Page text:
How the Right Disability Representation Makes a Difference
Posted September 9, 2013 by Nash Disability Law
Administrative Law Judges (ALJs), via their national organization, have a pending lawsuit protesting that they are under far too much pressure to produce a certain number of dispositions in a given year. The lawsuit emphasizes that this pressure indirectly yields to poor decision-making and unfairness both to the public and the taxpayers. Haste making for poor, uneven results is a recurring theme for them, and the ALJs seek relief. But how many of the ALJs, if successful, will use any spare time afforded to them to treat people with more respect and understanding?
This is an important question when people have complicated fact patterns and are often very poor, have low education levels and are mentally ill (and yes, let's say it: often dually diagnosed). For now, far too often certain ALJs lack the life experience, perspective, compassion or will to patiently evaluate important testimony and lines of evidence. And unlike judges in other aspects of the law, such as state courts in Cook County, DuPage County, Kane County or Lake County (where the judicial conduct of judges is regularly and independently reviewed in connection with retention or election processes), Social Security Administrative Law Judges are under very little effective independent review of their demeanor, knowledge of the law, timeliness, and management of their dockets.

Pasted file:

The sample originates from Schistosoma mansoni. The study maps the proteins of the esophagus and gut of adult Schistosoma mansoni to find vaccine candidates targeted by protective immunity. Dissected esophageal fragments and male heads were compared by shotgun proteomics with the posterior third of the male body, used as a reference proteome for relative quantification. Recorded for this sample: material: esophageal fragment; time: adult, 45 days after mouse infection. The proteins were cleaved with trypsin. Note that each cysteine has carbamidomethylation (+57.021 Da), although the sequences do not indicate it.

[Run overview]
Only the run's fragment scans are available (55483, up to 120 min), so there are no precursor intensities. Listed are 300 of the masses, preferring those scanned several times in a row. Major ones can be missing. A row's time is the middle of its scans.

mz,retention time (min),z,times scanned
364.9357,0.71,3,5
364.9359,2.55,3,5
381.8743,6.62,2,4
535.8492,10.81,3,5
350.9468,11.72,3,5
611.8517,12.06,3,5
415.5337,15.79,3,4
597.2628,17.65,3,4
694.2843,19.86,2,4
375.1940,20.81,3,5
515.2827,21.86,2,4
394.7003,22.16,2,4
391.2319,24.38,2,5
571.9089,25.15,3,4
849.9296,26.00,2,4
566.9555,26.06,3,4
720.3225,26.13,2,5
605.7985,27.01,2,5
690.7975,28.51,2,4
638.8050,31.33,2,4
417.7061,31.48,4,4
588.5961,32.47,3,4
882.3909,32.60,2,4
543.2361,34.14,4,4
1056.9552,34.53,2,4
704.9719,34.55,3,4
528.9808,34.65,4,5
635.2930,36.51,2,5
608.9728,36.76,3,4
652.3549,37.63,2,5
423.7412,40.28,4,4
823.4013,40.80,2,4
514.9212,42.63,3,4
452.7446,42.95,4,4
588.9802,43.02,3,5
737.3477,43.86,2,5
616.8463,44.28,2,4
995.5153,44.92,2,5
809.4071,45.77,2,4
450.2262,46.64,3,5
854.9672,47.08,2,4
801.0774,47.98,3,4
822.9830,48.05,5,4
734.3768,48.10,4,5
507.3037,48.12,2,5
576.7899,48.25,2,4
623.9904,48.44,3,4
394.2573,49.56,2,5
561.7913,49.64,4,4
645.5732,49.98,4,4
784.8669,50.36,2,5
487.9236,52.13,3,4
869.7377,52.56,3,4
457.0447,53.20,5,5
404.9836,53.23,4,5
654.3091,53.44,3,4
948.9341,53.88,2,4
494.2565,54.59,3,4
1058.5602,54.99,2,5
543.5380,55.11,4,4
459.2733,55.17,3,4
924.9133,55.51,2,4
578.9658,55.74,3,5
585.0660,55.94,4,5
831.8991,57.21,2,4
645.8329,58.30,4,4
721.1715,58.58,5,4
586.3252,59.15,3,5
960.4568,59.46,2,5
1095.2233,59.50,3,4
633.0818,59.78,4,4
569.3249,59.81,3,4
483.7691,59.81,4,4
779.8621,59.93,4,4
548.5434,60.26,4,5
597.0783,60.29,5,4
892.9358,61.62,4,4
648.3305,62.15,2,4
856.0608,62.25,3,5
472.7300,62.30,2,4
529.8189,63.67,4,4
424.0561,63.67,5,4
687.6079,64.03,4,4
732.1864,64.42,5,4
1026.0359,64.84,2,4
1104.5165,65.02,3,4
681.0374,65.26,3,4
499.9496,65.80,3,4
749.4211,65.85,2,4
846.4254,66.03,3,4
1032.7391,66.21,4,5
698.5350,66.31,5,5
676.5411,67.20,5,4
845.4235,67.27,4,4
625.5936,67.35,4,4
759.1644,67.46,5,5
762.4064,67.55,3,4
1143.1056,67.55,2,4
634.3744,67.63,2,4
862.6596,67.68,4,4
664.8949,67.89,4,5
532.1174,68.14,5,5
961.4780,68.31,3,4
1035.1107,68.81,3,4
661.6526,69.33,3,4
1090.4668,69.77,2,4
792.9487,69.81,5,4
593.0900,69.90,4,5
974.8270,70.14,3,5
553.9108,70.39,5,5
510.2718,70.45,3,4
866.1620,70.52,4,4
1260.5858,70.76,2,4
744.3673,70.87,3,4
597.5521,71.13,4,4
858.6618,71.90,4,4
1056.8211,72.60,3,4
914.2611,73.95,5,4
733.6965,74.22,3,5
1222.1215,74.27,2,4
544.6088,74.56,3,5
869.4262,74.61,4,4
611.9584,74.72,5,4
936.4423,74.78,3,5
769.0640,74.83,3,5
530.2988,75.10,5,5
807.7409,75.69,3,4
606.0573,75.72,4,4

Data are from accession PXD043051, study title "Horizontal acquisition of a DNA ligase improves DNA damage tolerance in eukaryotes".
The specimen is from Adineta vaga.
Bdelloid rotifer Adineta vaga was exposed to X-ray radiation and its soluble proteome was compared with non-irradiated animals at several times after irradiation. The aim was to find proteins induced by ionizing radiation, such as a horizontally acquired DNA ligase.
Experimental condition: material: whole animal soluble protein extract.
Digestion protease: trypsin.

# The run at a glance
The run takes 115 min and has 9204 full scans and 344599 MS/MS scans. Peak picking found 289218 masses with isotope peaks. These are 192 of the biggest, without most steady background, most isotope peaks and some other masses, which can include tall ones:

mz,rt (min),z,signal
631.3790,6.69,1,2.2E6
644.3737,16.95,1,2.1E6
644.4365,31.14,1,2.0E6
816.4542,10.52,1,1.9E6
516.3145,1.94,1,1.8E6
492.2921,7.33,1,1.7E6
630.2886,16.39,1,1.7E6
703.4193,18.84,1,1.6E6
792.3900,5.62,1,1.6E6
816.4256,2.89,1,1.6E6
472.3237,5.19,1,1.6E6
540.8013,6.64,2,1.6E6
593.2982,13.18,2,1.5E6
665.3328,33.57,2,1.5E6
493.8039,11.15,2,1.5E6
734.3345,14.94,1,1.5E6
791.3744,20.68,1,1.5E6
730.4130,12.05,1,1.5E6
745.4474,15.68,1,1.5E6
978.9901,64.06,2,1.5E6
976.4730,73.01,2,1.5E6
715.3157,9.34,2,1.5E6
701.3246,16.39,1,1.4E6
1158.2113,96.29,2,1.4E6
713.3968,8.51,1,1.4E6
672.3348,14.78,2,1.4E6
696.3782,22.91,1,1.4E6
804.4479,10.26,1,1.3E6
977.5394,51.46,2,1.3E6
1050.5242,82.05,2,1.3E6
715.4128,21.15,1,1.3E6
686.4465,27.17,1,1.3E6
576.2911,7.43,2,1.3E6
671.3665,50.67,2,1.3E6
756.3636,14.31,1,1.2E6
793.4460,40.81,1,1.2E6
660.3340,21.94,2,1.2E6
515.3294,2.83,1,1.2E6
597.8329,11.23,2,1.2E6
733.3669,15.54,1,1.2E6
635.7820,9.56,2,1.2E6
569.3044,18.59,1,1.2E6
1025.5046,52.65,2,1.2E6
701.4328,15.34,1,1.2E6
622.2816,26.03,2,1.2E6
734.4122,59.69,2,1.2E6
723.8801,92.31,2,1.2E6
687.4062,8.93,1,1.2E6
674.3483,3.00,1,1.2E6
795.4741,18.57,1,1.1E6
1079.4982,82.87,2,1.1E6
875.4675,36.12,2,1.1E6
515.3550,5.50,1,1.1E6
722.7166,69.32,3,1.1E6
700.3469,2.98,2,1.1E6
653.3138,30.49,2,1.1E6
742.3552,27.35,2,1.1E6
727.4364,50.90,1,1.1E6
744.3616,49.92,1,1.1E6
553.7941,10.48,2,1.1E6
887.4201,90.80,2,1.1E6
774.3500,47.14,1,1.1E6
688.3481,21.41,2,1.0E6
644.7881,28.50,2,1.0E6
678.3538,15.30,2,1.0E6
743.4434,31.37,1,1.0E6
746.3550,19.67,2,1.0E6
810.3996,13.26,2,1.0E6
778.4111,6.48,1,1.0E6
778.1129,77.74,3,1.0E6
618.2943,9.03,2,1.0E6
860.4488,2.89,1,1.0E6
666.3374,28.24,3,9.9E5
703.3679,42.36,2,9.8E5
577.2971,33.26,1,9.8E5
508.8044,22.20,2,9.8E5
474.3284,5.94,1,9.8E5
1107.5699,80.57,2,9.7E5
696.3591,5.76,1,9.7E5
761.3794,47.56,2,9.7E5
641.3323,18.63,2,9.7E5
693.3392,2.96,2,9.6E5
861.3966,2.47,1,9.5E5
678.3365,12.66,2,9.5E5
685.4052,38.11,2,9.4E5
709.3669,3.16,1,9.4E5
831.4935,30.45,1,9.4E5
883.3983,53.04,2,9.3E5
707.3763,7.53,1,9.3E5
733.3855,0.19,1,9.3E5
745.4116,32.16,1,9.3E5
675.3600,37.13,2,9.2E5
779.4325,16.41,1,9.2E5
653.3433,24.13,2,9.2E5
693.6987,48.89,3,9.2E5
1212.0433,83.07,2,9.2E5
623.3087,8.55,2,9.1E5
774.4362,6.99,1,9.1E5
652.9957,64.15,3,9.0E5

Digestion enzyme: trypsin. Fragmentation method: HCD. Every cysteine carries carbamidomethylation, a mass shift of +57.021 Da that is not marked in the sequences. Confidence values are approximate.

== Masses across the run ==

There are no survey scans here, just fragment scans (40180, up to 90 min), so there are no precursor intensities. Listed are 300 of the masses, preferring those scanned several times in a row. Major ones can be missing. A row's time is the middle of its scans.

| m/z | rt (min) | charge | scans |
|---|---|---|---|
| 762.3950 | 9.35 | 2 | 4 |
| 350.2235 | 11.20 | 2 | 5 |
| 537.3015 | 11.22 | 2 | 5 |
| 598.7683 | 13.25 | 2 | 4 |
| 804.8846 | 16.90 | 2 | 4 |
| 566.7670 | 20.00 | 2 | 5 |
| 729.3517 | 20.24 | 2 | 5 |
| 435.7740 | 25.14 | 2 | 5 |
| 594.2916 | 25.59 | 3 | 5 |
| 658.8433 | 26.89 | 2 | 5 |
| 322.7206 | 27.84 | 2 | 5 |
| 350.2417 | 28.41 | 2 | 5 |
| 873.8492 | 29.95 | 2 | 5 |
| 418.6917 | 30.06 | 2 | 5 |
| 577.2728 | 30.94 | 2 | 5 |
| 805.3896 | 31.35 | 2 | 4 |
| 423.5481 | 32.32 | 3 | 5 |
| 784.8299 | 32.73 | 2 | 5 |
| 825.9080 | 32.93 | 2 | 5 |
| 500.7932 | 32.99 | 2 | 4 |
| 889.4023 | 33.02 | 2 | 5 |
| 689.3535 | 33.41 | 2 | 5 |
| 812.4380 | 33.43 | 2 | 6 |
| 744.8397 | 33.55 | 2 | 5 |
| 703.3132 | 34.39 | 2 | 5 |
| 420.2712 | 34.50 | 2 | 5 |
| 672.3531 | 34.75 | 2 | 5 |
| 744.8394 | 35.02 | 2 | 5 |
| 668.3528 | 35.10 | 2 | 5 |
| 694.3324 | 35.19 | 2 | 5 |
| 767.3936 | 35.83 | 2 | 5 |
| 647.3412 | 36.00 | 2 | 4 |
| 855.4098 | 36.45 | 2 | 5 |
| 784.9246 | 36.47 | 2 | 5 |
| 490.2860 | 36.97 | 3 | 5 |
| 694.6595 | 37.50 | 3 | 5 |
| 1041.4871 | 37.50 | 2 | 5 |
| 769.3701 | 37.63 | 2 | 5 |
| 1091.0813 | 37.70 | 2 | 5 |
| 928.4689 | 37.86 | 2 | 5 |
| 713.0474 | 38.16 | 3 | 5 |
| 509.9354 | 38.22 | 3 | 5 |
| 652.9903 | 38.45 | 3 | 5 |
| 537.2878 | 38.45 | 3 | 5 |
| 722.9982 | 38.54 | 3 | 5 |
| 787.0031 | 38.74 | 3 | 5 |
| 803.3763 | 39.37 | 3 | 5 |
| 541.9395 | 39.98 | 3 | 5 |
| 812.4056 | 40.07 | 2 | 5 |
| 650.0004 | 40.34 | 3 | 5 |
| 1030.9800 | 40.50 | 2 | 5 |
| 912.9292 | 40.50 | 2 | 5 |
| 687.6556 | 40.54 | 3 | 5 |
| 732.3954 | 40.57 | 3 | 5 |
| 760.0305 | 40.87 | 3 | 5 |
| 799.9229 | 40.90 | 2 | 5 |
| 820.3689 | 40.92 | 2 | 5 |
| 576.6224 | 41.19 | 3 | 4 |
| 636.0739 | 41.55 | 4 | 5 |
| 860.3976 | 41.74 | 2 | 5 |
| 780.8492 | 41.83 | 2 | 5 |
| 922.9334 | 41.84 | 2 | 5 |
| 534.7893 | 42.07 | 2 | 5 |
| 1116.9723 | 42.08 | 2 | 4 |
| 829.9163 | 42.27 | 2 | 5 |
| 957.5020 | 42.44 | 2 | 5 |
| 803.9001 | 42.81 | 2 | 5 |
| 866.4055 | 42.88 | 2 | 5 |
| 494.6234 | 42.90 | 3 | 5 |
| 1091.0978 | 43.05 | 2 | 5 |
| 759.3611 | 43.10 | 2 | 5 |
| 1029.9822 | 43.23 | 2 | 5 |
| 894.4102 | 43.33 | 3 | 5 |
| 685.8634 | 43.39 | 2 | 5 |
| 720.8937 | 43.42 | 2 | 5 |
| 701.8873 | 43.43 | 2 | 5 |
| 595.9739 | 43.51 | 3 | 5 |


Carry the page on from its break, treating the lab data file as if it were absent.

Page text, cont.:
SSA files are filled with various statements of “activities of daily living,” for example, of the given SSA claimant, but does the ALJ have the courage, fairness and intellectual curiosity to explore beyond convenient, customary, formulaic conclusions?
The most popular question in Disability Lawyer Tom Nash's first 15 years of hearings seemed to have been whether the beleaguered claimant could “lift” a gallon of milk. Now, in recent years, the question seems to have morphed to the more detailed, “can you lift and pour?” the gallon! But absent patience to gather meaningful testimony to explore any potential misunderstandings and learn more (whether favorable or unfavorable to the claimant) about any given line of evidence - whether it be job termination circumstances, treatment efforts/real accessibility to treatment, reliability of hasty government medical exams, or having the right expert at hearings and encouraging real cross examination - will there be respect and understanding? At Nash Disability Law, that's what we fight for every day.